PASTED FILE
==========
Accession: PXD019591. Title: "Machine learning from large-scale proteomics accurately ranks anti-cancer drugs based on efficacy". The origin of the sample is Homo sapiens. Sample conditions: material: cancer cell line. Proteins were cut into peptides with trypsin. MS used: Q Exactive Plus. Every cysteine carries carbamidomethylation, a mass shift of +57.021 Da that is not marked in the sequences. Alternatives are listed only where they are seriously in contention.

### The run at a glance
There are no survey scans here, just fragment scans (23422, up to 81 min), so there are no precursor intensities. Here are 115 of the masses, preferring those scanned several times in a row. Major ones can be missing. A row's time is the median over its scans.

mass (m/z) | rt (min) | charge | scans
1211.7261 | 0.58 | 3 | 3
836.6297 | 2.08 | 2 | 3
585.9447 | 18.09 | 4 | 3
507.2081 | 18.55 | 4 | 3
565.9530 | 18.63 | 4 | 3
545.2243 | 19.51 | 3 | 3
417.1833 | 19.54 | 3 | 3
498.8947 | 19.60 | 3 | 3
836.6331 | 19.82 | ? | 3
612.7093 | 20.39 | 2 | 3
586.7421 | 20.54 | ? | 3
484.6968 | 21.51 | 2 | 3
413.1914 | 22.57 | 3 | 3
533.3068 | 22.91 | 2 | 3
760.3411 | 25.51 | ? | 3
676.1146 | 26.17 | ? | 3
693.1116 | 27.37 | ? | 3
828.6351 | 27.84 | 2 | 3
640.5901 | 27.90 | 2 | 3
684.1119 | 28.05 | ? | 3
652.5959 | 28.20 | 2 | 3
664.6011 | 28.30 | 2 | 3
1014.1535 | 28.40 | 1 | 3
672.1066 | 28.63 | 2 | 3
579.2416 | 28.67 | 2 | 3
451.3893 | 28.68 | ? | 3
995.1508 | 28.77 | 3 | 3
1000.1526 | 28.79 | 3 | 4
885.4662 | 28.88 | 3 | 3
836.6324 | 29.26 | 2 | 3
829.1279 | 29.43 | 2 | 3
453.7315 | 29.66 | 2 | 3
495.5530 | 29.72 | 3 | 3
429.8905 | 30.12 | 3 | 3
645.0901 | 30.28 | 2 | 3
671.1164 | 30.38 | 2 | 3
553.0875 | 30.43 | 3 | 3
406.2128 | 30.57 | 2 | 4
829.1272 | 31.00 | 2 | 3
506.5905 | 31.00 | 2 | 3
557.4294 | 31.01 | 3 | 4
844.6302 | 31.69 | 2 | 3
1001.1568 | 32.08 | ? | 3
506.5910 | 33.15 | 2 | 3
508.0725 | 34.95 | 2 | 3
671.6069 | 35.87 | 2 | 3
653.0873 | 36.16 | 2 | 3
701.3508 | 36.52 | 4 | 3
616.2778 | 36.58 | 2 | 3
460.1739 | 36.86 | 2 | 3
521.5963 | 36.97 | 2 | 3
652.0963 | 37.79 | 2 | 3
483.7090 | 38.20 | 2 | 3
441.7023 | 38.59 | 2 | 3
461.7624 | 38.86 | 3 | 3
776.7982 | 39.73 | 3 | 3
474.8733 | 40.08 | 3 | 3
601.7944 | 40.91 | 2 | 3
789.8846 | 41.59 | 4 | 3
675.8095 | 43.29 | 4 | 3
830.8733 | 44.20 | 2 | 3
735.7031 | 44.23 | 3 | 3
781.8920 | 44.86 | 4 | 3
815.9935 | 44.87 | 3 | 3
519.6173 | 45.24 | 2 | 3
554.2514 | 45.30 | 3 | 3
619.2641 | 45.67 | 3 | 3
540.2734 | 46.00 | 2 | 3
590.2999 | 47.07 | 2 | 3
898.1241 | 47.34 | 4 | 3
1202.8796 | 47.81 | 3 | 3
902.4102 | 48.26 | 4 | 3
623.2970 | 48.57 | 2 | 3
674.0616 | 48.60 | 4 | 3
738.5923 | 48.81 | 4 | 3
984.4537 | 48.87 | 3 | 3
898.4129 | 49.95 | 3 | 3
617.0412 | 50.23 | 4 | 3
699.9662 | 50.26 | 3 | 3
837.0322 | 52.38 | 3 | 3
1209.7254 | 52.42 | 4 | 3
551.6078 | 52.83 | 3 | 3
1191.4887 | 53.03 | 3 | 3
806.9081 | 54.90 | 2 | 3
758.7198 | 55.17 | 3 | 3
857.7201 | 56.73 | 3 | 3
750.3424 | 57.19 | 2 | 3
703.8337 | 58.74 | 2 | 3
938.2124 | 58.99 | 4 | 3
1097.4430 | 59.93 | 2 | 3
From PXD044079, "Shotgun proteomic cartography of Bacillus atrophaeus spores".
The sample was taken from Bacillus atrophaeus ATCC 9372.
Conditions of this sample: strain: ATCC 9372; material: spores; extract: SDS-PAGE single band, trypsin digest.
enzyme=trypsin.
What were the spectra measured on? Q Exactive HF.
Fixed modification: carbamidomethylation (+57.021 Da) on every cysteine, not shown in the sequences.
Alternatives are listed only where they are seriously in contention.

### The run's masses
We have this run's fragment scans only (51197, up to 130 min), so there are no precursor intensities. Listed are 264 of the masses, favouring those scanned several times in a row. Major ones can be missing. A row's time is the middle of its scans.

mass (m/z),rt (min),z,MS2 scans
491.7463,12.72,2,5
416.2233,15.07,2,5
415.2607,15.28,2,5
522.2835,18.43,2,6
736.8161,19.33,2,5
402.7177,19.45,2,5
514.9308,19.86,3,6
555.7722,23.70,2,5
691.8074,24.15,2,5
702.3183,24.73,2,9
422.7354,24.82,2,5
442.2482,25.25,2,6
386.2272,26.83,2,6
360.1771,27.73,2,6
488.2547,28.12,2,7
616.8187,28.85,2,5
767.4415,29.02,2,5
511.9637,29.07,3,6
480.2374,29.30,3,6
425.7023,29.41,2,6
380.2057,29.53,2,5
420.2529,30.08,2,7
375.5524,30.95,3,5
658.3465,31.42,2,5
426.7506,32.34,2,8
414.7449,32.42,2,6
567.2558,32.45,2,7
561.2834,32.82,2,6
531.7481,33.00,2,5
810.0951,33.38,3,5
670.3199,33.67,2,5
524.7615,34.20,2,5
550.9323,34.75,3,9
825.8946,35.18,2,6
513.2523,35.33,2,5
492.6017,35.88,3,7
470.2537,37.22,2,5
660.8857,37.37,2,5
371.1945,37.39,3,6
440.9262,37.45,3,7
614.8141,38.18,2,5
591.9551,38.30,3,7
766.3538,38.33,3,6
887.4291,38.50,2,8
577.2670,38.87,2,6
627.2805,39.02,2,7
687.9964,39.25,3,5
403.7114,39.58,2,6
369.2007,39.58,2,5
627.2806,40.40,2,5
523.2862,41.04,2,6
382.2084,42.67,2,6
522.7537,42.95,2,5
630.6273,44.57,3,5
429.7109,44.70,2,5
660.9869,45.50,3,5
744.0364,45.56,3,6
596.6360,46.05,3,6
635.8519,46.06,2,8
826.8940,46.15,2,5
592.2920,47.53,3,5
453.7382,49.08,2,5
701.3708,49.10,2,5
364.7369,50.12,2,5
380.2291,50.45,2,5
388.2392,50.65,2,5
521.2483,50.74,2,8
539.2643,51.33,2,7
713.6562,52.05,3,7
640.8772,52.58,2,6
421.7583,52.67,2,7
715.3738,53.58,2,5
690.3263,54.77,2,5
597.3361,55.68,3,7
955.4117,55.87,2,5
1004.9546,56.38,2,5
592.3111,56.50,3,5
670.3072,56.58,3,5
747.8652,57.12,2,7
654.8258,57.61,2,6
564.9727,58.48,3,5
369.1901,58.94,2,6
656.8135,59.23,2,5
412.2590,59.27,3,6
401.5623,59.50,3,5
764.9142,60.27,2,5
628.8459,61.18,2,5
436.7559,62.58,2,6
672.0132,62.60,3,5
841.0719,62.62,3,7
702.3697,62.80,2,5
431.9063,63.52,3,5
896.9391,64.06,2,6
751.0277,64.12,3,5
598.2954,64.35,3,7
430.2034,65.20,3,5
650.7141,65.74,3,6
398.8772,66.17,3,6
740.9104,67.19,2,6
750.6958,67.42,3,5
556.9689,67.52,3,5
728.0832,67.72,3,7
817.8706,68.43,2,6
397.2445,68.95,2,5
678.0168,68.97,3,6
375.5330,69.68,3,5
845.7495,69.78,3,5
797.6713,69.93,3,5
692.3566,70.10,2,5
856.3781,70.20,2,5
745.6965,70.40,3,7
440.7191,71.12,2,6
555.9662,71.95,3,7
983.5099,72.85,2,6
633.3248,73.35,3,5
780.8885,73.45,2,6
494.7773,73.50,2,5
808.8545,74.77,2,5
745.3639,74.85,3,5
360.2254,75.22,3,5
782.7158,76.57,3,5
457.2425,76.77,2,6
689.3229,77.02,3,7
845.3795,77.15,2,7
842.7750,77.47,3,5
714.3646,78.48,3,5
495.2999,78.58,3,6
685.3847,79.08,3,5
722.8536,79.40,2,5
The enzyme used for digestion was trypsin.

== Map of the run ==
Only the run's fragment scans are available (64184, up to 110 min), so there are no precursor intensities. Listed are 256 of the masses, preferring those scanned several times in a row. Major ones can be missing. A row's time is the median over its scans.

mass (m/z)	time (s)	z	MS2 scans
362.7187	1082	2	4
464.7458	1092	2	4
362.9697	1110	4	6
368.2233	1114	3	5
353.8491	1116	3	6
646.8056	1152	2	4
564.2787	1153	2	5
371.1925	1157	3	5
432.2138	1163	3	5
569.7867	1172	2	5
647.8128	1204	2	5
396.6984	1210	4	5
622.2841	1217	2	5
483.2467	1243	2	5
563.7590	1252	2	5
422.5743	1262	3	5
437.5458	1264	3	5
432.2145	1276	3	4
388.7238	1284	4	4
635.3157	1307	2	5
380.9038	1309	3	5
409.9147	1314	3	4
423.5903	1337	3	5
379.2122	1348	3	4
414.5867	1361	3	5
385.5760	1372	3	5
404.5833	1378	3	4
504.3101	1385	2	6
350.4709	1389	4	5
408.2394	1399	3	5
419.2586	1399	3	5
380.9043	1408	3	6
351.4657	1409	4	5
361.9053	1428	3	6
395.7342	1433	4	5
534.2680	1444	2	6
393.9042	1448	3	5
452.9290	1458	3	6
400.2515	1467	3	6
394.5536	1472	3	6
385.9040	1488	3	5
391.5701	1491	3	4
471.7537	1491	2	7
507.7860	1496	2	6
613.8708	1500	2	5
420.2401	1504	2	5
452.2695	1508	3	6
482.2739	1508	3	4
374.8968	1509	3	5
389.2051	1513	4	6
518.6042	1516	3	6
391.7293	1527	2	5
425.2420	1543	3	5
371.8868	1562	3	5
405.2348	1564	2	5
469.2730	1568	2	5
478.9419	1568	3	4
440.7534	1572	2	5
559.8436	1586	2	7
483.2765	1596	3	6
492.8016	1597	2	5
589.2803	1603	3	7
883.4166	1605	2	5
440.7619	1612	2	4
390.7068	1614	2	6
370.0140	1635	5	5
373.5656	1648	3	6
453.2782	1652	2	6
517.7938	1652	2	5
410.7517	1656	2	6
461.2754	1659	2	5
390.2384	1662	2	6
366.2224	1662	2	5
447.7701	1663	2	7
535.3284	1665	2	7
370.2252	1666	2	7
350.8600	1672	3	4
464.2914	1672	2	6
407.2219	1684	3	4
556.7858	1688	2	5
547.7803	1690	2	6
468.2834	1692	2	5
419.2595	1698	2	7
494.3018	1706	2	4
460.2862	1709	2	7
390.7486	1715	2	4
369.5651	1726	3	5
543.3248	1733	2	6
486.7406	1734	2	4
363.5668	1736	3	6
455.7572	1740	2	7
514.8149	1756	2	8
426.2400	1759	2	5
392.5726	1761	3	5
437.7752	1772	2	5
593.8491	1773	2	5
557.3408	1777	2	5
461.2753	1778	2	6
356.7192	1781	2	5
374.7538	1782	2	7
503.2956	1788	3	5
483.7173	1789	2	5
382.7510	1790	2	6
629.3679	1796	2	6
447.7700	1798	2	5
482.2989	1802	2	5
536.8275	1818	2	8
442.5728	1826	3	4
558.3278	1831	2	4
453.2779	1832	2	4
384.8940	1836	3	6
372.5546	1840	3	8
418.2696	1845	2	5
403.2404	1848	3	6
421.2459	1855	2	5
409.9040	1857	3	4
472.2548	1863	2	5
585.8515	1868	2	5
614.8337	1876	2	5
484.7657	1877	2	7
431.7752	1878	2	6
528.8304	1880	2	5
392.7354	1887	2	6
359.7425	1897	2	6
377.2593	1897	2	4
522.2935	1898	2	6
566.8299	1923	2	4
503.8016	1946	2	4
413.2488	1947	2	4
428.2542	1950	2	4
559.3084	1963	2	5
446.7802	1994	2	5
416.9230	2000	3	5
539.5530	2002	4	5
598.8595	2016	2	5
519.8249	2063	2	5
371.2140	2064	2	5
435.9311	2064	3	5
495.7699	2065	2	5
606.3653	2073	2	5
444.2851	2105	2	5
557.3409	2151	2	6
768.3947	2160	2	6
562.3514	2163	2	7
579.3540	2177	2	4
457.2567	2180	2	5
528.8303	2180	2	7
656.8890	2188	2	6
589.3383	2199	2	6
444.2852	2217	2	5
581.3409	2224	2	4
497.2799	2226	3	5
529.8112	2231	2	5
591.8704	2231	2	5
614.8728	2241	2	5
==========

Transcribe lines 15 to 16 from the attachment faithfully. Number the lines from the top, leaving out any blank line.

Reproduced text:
586.7421 | 20.54 | ? | 3
484.6968 | 21.51 | 2 | 3